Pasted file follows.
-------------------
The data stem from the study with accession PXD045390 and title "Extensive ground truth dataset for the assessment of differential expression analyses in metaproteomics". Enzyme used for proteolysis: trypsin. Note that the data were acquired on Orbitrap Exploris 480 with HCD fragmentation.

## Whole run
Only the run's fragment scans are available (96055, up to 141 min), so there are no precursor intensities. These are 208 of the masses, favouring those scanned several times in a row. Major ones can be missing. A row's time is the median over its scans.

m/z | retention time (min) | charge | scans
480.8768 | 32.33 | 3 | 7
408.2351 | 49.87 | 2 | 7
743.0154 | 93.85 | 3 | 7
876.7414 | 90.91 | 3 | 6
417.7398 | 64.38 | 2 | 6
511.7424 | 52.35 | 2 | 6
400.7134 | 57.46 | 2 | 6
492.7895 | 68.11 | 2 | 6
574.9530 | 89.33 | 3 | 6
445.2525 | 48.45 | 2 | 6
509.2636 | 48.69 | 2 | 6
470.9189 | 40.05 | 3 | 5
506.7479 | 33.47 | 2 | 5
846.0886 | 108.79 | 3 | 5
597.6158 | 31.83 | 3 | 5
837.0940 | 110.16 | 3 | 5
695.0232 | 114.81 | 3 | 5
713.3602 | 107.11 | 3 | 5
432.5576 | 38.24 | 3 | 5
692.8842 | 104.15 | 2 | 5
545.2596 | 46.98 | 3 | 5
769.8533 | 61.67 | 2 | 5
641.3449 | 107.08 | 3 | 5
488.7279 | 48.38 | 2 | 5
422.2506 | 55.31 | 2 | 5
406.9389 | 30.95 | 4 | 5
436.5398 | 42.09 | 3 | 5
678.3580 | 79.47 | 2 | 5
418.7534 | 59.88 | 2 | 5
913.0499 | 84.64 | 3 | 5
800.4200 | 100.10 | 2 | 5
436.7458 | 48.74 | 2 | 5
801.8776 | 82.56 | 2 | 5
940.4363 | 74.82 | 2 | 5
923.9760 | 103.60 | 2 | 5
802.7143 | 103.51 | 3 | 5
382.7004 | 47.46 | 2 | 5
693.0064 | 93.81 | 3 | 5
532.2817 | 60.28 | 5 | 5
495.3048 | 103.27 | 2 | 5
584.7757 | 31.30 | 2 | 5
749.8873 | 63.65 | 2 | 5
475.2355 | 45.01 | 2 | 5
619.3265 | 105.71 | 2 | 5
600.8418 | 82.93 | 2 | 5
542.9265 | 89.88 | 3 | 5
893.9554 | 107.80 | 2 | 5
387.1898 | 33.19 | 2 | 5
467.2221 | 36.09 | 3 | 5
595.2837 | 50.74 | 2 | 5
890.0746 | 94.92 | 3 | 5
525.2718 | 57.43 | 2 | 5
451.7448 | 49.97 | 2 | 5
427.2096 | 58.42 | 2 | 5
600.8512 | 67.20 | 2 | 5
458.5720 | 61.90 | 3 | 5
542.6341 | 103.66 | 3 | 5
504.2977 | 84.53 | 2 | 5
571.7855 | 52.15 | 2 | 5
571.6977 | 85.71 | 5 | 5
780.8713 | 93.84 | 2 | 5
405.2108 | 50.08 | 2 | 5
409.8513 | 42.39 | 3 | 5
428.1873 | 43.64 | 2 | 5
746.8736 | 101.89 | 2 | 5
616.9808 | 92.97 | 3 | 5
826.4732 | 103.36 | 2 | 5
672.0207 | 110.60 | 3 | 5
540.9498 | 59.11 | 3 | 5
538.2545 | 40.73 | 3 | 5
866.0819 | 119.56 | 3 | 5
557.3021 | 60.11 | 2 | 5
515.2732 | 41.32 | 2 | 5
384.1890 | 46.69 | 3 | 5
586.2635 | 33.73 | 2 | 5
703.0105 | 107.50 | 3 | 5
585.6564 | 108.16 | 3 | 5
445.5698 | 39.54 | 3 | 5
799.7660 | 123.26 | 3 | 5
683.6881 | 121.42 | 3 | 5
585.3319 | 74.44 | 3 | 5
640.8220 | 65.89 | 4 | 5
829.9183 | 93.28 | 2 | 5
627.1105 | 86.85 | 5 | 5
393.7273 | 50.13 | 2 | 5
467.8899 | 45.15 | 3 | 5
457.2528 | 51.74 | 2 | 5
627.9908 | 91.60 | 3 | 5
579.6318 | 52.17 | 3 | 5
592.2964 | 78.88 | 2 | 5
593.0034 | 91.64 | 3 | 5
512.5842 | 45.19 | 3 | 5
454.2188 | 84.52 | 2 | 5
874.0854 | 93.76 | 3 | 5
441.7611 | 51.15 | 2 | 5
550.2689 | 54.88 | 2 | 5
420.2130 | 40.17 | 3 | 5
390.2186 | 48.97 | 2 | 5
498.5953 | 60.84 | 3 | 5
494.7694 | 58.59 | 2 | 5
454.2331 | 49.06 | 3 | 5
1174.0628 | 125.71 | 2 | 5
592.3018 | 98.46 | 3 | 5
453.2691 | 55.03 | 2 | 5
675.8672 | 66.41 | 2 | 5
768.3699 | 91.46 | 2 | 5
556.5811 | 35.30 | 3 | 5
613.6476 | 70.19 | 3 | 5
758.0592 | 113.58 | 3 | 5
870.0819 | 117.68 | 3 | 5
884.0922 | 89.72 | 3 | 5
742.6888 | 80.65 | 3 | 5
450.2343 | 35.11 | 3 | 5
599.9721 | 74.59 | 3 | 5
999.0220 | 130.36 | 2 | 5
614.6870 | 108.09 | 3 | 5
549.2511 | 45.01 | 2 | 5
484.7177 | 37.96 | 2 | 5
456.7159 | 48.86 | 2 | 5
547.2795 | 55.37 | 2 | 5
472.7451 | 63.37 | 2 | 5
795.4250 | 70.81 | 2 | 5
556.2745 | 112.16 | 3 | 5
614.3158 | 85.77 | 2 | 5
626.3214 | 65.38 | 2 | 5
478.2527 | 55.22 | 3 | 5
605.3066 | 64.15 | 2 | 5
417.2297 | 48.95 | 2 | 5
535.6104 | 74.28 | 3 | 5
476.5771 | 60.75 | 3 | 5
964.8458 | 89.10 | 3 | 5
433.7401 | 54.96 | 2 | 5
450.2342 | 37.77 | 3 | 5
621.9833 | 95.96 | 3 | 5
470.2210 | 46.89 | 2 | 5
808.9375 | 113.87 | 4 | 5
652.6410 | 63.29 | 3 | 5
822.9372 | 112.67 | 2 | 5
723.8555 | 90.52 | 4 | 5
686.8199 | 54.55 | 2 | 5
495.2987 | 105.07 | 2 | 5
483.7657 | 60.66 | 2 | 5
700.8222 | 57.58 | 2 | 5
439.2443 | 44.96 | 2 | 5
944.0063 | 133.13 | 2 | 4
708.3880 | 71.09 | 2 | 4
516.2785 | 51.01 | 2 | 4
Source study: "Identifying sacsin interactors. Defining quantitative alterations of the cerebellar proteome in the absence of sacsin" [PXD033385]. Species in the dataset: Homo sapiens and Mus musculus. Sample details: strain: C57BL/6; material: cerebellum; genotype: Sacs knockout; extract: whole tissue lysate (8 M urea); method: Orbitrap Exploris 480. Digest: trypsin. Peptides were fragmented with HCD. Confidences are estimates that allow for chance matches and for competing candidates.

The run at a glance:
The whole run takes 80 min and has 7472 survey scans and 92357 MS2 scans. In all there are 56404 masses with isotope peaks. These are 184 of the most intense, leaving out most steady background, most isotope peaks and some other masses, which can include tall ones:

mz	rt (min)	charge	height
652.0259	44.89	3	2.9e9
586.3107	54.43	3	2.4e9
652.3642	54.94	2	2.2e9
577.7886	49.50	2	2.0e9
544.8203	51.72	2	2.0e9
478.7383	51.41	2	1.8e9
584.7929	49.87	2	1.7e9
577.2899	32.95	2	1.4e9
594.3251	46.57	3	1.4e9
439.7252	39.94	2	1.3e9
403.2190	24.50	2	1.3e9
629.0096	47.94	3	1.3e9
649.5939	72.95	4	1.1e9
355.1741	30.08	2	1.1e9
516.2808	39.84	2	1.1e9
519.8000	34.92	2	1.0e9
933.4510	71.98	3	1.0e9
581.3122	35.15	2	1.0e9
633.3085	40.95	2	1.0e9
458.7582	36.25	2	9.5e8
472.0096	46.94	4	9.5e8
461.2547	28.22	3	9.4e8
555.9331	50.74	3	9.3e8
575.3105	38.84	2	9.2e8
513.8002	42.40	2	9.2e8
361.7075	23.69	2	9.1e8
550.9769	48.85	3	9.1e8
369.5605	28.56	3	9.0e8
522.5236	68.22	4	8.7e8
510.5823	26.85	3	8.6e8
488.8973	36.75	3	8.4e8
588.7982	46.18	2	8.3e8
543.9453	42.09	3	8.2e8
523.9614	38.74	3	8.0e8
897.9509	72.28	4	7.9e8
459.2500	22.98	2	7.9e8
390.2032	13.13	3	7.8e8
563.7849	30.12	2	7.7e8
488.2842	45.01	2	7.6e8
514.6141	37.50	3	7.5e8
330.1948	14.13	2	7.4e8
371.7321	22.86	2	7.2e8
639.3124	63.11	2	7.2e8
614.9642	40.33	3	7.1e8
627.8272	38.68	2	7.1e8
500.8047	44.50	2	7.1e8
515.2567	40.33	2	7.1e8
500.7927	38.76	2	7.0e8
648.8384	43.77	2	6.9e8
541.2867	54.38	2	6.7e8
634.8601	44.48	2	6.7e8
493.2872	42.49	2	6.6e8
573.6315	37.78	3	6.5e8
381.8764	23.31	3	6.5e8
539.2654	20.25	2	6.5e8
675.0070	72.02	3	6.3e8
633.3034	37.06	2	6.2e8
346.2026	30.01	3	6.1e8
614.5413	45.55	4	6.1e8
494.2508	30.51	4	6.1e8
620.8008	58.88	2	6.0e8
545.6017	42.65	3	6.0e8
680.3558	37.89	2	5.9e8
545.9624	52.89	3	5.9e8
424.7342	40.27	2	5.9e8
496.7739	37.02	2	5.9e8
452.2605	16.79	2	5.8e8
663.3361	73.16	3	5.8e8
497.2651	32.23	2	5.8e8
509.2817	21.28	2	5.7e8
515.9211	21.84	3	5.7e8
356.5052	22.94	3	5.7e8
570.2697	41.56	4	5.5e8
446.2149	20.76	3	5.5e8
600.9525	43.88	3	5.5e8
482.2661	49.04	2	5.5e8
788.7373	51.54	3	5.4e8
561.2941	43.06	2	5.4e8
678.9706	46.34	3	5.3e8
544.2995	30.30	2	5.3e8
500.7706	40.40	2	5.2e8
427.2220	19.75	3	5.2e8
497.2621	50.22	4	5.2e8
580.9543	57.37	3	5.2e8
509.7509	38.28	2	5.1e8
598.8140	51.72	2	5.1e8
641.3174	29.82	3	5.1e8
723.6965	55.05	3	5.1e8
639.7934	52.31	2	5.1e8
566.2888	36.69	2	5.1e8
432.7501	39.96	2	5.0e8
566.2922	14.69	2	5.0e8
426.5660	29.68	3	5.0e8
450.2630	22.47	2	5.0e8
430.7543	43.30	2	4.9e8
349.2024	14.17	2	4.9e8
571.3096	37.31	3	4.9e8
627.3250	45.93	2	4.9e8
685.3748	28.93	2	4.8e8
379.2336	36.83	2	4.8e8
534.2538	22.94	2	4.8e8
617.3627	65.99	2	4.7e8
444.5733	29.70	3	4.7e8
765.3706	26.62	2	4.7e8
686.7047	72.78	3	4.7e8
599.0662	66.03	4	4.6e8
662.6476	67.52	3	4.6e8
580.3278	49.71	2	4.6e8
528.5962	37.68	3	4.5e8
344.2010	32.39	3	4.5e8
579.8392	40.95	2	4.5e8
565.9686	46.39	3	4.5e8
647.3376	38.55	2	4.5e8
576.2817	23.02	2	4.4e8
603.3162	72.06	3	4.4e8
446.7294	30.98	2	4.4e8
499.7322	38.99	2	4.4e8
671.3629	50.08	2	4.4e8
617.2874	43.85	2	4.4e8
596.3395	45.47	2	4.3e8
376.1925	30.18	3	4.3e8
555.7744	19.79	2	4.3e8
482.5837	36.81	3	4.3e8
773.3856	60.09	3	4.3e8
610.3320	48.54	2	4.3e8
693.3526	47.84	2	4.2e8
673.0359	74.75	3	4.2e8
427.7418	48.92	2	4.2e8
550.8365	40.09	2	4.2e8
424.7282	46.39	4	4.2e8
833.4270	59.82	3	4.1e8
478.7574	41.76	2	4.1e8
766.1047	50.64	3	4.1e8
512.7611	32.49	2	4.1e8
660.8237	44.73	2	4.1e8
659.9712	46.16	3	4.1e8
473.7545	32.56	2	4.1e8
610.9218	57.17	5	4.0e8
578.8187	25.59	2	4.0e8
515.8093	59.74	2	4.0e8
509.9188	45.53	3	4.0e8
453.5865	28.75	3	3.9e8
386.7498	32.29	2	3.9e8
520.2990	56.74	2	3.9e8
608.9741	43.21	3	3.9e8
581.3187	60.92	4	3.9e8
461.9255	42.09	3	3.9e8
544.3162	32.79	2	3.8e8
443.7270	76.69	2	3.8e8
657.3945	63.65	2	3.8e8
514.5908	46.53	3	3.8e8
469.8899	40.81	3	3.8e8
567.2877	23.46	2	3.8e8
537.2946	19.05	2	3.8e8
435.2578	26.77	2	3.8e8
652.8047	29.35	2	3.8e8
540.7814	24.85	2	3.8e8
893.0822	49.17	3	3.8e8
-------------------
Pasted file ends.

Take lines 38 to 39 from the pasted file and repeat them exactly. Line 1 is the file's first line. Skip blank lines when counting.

940.4363 | 74.82 | 2 | 5
923.9760 | 103.60 | 2 | 5